Make no mistake, there are firearms that are being purchased that have no other intention aside from murdering other human beings – not for self defense, not for hunting, and not for sport shooting. Specifically, I think of my M16A2 that I used most of my military career, and my M4A3 that I used during my time in Iraq. These have one purpose and that is to take the life of another human being at a distance. This is to say that at no point in my life would I say that someone should buy an M16, AR15 or an M4 for self-defense. You buy one of these firearms for only a couple reasons – because you were in the military and are used to it, you wish you were in the military, or you want to kill people. There is very little middle ground here.

The New York Times editorial on gun control is exactly right. There are some weapons that are specifically designed to kill other human beings; those should not be available for consumers. Period. End of story. There is no earthly reason why consumers should be able to own them, much less feel like they have the right to such ownership.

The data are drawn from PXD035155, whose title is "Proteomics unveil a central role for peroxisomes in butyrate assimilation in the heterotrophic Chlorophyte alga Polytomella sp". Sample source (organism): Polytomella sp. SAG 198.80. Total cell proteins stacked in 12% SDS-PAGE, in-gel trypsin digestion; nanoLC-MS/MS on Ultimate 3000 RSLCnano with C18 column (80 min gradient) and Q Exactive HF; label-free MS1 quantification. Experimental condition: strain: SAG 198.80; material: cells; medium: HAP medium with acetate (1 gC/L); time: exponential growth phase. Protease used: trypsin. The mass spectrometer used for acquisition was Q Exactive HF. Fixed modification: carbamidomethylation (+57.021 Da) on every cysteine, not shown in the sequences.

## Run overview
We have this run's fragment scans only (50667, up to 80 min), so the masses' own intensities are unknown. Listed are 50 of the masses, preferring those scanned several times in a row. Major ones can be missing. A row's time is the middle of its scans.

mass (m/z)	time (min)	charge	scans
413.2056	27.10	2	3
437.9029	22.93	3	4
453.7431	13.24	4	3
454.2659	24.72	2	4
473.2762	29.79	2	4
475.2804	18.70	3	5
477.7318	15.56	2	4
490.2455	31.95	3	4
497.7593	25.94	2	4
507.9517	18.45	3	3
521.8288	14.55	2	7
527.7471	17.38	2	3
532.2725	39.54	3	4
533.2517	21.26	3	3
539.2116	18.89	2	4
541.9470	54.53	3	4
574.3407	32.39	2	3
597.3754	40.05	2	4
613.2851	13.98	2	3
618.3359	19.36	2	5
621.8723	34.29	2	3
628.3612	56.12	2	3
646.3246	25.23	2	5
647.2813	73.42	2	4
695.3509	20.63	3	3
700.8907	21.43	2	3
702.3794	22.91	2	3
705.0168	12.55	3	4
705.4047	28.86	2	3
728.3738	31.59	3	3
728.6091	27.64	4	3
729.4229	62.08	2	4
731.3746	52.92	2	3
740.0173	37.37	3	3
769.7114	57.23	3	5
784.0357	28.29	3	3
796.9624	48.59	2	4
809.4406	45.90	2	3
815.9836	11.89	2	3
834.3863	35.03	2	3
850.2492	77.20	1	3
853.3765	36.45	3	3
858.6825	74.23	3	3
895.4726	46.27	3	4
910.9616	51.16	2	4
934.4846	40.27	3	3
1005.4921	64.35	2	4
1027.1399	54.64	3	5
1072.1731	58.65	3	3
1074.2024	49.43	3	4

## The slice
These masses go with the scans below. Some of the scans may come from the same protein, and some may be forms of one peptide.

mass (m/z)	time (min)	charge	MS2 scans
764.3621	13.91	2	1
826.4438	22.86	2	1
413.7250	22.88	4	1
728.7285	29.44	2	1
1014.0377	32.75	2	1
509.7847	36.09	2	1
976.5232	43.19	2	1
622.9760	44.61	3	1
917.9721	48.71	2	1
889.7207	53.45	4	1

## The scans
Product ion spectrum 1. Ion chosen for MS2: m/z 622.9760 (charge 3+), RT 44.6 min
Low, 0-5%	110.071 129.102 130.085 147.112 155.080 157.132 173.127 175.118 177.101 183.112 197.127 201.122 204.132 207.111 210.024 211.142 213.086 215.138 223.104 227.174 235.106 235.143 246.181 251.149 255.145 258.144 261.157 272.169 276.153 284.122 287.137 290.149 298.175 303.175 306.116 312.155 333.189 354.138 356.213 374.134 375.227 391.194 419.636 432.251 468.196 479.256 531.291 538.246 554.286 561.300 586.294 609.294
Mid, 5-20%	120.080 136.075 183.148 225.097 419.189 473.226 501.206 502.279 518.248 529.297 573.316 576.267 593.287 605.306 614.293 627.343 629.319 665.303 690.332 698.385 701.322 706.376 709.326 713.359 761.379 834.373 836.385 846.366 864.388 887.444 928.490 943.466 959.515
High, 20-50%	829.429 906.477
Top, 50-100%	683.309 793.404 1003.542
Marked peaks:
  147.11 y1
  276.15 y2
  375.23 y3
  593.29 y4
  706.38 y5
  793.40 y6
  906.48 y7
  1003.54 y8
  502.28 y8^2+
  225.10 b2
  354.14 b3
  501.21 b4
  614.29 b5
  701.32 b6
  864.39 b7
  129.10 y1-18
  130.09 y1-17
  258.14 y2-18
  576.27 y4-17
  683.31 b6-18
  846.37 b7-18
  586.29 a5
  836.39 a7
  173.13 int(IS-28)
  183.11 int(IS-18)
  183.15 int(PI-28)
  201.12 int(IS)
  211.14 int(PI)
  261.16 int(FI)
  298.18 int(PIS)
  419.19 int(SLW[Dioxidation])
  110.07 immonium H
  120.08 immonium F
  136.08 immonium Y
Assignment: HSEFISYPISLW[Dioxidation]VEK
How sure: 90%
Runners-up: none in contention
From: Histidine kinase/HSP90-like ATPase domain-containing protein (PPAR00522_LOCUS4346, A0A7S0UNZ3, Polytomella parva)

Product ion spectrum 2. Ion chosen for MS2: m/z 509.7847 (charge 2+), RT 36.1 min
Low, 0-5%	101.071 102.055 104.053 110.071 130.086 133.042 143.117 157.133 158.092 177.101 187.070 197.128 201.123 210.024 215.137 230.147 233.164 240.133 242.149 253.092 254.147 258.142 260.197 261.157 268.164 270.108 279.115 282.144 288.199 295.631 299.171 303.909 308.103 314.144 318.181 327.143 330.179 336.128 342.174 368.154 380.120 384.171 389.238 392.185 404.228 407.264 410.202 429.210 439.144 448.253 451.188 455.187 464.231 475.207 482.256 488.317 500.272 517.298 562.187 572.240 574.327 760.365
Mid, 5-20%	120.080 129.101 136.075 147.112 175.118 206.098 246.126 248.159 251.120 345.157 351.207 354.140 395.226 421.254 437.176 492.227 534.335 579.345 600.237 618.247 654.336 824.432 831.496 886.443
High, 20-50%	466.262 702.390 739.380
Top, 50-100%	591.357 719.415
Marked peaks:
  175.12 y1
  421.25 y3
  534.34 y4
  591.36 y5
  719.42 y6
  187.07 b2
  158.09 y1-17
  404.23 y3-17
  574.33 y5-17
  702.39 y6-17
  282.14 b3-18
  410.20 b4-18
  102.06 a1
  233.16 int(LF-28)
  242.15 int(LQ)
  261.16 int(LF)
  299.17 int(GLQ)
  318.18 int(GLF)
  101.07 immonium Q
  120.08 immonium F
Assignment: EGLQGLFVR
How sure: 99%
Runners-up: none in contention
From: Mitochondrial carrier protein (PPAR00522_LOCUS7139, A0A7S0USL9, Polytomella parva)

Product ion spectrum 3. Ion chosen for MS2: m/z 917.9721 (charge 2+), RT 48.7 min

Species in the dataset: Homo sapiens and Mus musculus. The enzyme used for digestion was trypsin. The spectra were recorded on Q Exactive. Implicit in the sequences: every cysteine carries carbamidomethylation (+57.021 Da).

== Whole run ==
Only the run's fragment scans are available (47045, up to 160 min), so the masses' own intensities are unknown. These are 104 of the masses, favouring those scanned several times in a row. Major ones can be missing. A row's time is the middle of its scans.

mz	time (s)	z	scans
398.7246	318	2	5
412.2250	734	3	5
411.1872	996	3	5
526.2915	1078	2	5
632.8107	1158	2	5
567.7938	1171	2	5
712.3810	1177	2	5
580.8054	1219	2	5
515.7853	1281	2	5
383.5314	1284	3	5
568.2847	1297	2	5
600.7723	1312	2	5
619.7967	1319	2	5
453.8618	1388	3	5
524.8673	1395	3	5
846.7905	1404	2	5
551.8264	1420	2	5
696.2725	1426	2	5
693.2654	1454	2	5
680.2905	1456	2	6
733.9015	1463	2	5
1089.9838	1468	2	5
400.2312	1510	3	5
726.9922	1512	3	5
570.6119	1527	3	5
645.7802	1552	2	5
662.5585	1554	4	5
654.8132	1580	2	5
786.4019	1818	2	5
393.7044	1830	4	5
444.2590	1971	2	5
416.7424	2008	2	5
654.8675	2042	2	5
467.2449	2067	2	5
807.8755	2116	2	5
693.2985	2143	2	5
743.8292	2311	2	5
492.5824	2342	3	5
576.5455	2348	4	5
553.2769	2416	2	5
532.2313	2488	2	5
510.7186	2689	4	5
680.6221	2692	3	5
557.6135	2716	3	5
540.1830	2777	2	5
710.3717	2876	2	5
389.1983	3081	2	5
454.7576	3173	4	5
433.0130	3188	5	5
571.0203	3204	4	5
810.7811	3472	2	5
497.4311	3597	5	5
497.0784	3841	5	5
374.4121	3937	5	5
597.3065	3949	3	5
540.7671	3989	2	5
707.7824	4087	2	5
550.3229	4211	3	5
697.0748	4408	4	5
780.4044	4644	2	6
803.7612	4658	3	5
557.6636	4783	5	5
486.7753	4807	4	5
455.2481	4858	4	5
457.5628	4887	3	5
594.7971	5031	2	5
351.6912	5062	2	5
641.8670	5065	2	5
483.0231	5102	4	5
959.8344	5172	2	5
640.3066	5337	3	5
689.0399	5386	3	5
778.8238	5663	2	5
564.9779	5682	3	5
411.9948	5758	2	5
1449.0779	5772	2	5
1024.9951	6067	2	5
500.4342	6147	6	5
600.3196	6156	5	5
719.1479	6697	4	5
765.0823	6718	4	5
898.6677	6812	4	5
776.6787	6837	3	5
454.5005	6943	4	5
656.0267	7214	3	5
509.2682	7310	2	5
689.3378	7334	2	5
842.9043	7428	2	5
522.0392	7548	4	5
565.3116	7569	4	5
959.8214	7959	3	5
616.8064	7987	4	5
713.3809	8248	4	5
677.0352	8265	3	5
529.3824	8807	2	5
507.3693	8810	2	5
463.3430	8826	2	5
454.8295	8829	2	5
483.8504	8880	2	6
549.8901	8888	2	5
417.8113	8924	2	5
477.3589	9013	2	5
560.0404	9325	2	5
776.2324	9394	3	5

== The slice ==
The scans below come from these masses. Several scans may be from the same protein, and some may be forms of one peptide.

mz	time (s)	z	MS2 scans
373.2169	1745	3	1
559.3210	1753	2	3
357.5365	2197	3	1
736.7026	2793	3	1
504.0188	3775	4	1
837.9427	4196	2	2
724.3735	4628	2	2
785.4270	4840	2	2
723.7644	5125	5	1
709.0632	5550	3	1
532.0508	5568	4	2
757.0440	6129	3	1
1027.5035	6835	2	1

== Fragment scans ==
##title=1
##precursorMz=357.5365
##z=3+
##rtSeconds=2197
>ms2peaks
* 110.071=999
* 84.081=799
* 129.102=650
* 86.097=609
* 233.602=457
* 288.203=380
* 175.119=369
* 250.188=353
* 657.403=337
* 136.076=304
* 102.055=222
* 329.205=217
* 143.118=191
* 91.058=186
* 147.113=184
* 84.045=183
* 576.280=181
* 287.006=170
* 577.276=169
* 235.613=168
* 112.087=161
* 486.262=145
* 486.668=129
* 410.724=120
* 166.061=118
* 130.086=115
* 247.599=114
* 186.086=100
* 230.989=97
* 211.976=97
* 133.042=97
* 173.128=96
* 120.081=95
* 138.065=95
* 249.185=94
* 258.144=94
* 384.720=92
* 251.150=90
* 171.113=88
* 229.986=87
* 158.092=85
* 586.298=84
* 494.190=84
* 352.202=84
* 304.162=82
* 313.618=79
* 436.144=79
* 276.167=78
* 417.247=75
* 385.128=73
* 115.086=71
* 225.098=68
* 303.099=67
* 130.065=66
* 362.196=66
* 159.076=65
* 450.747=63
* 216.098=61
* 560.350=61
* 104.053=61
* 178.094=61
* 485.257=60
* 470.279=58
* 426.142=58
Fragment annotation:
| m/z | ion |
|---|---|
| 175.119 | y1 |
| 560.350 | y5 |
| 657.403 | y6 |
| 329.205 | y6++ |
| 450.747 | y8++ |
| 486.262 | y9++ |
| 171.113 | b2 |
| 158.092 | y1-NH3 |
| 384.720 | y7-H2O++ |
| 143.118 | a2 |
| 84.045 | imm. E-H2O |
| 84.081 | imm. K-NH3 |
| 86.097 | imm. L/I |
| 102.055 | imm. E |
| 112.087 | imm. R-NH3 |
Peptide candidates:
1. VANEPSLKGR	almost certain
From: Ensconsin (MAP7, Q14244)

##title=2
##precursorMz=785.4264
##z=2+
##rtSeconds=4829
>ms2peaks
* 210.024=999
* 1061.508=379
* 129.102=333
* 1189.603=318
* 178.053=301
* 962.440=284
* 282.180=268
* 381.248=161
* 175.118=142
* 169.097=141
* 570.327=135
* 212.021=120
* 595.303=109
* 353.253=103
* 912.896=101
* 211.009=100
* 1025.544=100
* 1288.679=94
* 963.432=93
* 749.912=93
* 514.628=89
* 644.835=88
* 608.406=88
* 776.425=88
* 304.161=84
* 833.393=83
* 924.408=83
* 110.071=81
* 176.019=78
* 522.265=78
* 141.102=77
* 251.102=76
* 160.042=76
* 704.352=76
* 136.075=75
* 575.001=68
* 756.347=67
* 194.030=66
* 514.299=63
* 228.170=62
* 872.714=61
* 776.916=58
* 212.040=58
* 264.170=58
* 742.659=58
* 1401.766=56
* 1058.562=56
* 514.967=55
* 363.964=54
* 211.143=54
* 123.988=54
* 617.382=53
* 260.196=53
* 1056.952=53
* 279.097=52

At the same time, I am convinced and have always been convinced, that we can find common ground on this and any other issue. However, that belief has been tested in recent months given the level of violence that has been reported across the country. We need sensible gun laws in America. I told my personal story in an attempt to highlight deficiencies. No one (besides my father) questioned why I would want to buy a firearm. No one verified that I had proper training. No one took note of my gun’s identifying information.

If we want to fix this problem, let us bring together some of our brightest minds from both sides of the aisle and compel them to find common ground. Let’s bring together the military veteran, the life long hunter, the pacifist, the constitutional lawyers, the police officers, and the parents of those who lost their child to gun violence. Let us make sure we have people that are willing to find common ground. Let us make sure they are equipped to understand and speak to this issue, whether it is firearm training or, more so, speaking to victims of gun violence, and let us fix this massive problem that we have in America.

Jason Hansman is a Masters in Public Administration candidate at NYU Wagner. He has spent over six years in the non-profit sector working on program management and collaboration efforts between nonprofits in the veteran’s space. Previously, from 2000 – 2009, Jason served in the United States Army where he did a combat tour in Iraq in 2004 working on local Iraqi reconstruction efforts. All views are those of the author and do not necessarily reflect the views of any other entity. You can find his other views on Twitter at @jasonhansman.